After two years at TCC, he steps into a new career as an interior designer, fulfilling a lifelong dream. He will graduate May 16 with an associate of applied science in interior design.


“As a career switcher, I feel even more prepared to embrace this career and love every minute of it,” Keane says. “I enjoy helping people and believe through interior design, I can change and improve lives.”


He adds, “From the first day of class, we were treated like working professionals and given the opportunity to interact with those already in the field. We met paint people, carpet people, antique shop owners – you name it. Combine that with classroom lectures and projects, and we were quickly immersed in the field.”


While at TCC, Keane served as co-president of the student chapter of American Society of Interior Designers, working to provide fellow students with portfolio-building activities. During the past year, the group hosted a furniture auction for charity, creating pieces for home and office. The group also hosted a Pallet Challenge, encouraging budding designers to creating something new from discarded shipping pallets.

Matt Keane

“When I first started here, it felt kind of like we were competing with each other,” Keane says. “By working as a cohort, bringing creative minds together, we became a team and learned even more than we thought possible.”


TCC’s affordable tuition was attractive to him. “This program cost a fraction of what I’d have had to pay at another institution,” he says. “And the quality of the curriculum and the faculty, most of whom are working professionals, all add up to an amazing education.”


In the days ahead, Keane hopes to continue designing for his own clients, bringing his blend of spirituality and practicality to the table. “I believe design must embrace the essence of life and all areas from physical to spiritual to emotional,” he says.


“I love working with clients and matching their personalities to the design, but I’m also hoping to gain industry experience in a firm. Having the opportunity to work side-by-side with other professionals on time sensitive projects will certainly lend to my growth.”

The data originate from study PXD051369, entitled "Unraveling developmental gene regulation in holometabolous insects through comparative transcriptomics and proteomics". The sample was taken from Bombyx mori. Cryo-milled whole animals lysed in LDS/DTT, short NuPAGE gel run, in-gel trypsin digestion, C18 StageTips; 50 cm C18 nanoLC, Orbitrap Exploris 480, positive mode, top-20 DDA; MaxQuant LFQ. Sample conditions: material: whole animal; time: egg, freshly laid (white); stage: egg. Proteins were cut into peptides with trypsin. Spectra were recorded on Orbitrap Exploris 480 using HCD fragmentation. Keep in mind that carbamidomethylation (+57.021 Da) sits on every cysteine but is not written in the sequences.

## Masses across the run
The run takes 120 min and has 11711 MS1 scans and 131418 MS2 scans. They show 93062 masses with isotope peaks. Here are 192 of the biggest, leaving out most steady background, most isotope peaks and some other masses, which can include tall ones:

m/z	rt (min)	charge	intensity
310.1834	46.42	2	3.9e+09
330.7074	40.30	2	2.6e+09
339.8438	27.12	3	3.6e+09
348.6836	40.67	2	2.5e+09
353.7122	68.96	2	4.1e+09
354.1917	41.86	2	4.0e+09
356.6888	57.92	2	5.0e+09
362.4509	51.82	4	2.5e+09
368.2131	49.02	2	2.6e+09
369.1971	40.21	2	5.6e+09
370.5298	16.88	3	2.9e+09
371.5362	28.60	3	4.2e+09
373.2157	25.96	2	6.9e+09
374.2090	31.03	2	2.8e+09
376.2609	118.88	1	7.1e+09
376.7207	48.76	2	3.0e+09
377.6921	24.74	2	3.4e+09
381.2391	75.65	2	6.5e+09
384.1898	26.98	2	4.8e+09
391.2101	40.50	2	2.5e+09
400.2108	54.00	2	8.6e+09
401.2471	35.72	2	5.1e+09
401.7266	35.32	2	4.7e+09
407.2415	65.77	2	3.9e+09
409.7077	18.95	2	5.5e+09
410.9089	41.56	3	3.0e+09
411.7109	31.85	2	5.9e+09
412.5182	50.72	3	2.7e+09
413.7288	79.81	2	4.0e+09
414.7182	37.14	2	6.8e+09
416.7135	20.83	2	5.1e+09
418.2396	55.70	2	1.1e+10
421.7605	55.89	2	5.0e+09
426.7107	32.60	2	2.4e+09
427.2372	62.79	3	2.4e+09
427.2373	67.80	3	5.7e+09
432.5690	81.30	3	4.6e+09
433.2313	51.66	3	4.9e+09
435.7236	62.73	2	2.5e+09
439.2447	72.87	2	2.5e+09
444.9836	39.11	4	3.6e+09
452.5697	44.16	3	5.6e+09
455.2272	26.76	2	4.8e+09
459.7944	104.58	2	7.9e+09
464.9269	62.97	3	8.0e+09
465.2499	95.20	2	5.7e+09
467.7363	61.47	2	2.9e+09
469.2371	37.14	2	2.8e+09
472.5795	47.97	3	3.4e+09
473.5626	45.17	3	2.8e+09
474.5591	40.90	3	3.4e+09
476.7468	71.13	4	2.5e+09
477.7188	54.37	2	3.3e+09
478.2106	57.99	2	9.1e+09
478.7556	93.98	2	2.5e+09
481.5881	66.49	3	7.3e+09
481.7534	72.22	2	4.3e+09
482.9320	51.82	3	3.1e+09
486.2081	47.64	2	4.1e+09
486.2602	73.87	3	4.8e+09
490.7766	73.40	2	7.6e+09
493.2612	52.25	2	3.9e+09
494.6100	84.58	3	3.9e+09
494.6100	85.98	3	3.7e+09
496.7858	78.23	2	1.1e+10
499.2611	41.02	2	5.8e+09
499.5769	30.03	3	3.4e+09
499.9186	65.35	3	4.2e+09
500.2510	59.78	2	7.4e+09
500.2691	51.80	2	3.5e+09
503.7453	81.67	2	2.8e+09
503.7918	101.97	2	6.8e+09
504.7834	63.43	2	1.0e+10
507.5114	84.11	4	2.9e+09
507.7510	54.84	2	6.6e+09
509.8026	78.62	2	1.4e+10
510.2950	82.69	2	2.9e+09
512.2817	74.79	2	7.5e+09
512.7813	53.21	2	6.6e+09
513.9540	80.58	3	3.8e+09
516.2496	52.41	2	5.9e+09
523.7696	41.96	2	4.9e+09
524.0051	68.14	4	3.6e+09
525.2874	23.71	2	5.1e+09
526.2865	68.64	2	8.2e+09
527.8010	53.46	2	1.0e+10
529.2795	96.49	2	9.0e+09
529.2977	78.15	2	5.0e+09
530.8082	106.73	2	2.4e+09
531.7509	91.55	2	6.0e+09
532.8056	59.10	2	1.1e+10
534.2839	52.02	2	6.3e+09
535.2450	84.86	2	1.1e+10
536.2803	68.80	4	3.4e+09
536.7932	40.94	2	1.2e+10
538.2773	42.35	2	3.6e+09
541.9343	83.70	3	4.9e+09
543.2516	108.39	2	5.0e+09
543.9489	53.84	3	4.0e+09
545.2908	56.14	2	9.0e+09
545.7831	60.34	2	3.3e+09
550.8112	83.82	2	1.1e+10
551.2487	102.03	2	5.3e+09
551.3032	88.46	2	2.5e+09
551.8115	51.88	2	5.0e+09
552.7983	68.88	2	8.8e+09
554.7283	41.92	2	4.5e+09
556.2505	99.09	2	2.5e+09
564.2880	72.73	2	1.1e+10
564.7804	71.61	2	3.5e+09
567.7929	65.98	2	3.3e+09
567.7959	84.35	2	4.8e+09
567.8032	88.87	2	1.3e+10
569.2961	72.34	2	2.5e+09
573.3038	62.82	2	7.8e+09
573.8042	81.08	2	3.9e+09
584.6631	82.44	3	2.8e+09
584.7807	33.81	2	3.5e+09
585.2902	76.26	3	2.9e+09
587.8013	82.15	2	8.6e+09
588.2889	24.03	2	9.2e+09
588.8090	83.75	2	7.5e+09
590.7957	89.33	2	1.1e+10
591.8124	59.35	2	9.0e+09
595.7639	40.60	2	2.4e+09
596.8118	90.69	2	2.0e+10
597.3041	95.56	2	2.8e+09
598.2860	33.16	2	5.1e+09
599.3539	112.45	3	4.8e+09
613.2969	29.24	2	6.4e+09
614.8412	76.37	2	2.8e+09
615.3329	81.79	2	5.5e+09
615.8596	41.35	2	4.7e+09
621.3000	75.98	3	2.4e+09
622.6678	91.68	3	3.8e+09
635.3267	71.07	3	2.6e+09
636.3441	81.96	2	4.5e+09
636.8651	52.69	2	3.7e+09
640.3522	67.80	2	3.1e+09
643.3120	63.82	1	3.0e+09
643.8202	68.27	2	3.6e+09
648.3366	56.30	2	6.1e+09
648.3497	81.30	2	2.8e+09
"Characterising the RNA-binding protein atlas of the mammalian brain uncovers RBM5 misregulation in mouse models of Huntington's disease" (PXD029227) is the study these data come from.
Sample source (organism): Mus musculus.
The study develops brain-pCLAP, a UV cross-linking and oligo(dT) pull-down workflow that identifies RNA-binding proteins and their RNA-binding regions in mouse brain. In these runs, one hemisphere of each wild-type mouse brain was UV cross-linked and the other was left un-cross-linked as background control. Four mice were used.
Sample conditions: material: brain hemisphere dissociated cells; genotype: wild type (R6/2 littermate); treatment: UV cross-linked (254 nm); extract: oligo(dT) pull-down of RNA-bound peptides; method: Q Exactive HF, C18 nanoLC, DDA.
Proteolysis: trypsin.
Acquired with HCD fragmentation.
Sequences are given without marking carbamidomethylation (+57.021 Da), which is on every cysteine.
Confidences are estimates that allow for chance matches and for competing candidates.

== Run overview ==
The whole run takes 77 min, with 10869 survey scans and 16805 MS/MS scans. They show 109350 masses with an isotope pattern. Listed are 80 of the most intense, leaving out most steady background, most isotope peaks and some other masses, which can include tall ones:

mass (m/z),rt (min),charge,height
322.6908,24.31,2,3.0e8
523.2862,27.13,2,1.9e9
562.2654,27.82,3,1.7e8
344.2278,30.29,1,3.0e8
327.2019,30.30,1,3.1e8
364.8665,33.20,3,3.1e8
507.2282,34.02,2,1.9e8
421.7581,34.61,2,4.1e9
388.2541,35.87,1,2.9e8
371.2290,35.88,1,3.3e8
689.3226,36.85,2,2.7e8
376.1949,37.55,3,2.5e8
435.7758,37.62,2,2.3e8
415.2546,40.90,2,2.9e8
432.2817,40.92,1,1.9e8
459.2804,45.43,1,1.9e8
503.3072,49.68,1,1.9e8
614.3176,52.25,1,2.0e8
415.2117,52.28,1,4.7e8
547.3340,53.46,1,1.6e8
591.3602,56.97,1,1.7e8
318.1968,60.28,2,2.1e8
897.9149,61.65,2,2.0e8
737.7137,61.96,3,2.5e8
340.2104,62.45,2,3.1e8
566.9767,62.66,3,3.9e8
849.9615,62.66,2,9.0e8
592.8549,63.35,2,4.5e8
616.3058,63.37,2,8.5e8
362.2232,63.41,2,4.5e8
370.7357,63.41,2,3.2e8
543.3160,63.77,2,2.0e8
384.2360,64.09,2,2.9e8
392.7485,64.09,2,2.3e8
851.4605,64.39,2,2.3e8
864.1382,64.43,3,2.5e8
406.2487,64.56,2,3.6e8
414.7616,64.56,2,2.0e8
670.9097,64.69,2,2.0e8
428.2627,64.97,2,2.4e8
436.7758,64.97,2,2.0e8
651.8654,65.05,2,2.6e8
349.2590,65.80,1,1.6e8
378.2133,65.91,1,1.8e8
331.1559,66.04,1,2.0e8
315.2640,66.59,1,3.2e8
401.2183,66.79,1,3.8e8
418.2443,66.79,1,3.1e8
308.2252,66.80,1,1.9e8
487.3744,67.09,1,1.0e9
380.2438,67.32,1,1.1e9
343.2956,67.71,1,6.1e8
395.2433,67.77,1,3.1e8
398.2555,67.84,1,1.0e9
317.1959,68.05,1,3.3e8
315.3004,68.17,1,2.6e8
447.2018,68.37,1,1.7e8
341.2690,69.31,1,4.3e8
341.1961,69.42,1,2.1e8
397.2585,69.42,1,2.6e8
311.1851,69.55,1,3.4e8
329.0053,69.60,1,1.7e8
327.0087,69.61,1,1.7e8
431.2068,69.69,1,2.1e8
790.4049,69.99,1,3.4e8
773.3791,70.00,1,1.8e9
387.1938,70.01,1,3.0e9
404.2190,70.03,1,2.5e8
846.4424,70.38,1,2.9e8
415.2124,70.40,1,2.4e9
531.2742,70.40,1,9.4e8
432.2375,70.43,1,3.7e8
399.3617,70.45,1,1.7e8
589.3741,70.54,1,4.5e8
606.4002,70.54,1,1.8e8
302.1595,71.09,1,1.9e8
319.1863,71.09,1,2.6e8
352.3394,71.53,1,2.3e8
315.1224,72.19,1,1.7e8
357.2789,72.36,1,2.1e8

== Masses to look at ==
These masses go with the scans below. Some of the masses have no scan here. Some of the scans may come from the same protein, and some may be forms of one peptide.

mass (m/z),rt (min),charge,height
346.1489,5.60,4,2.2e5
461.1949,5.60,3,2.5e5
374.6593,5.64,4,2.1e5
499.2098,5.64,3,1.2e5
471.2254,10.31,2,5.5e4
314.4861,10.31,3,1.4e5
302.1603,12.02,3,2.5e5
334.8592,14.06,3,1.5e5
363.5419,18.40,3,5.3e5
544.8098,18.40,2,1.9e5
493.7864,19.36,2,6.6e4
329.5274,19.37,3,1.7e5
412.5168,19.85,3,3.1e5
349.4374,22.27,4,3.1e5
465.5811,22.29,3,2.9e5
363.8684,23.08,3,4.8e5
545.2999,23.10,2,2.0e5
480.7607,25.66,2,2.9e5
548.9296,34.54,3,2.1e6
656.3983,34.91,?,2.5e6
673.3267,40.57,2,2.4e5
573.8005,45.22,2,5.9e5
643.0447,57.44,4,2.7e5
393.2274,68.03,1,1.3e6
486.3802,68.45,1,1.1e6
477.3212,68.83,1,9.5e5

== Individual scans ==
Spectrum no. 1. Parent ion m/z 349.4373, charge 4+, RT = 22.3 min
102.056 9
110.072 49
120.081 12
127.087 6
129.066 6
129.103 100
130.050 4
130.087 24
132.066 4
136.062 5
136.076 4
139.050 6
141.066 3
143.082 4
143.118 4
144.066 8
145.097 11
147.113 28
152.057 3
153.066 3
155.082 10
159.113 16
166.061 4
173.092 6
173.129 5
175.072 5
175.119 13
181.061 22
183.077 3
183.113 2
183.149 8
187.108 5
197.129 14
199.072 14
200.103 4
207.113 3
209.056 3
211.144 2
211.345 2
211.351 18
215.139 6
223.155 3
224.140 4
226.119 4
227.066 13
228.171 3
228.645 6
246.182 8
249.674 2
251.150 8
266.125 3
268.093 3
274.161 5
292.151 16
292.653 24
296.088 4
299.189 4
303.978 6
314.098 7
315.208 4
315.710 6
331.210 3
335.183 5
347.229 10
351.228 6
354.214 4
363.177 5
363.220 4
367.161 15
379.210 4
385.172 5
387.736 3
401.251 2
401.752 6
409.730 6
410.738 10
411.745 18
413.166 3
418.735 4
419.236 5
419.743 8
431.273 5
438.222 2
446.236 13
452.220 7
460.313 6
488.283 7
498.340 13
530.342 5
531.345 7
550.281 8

Matt Keane

Keane regularly works pro bono, spending his time and resources to help those who have experienced a traumatic life event. “I live for the ‘reveal’ moment. It’s that point in time when you see if you created a space that matches the person’s desires and needs,” he says.


He continues to hone skills by participating in area design projects. He and his design partner, Julie Francis, recently placed second in a room competition for the Mid-Atlantic Home and Garden Show, held in April. In less than eight hours, the pair designed an “orange crush” game room with stunning orange and silver details.

Keane says class topics seemed to come at just the right time, paralleling projects underway. “Words of wisdom and industry tidbits, offered by faculty, those are the things that stay with you,” he says.


“Even though I’ve completed this phase of my education, I know I’ll be a lifelong learner, reading and experiencing design in many different ways.”


TCC helped human services graduate overcome long odds


May 14, 2014 — Dominique Horton was homeless in high school. And when she had a home, it was unstable, with an alcoholic mother who worked low-paying jobs and a father who wasn’t around.


Horton was often mother to her younger sister, trying hard to keep things together. At Maury High School, she began running with a rough crowd. At one point, she tried to end her own life.

Dominique Horton

She had her son, Masiyah, while still in high school. “It was tough being pregnant, having no job and hearing people say I was not going to make it,” Horton said. “But something changed for me then. I knew I had to make a way for myself and my baby, so I started thinking about things in a more positive way.”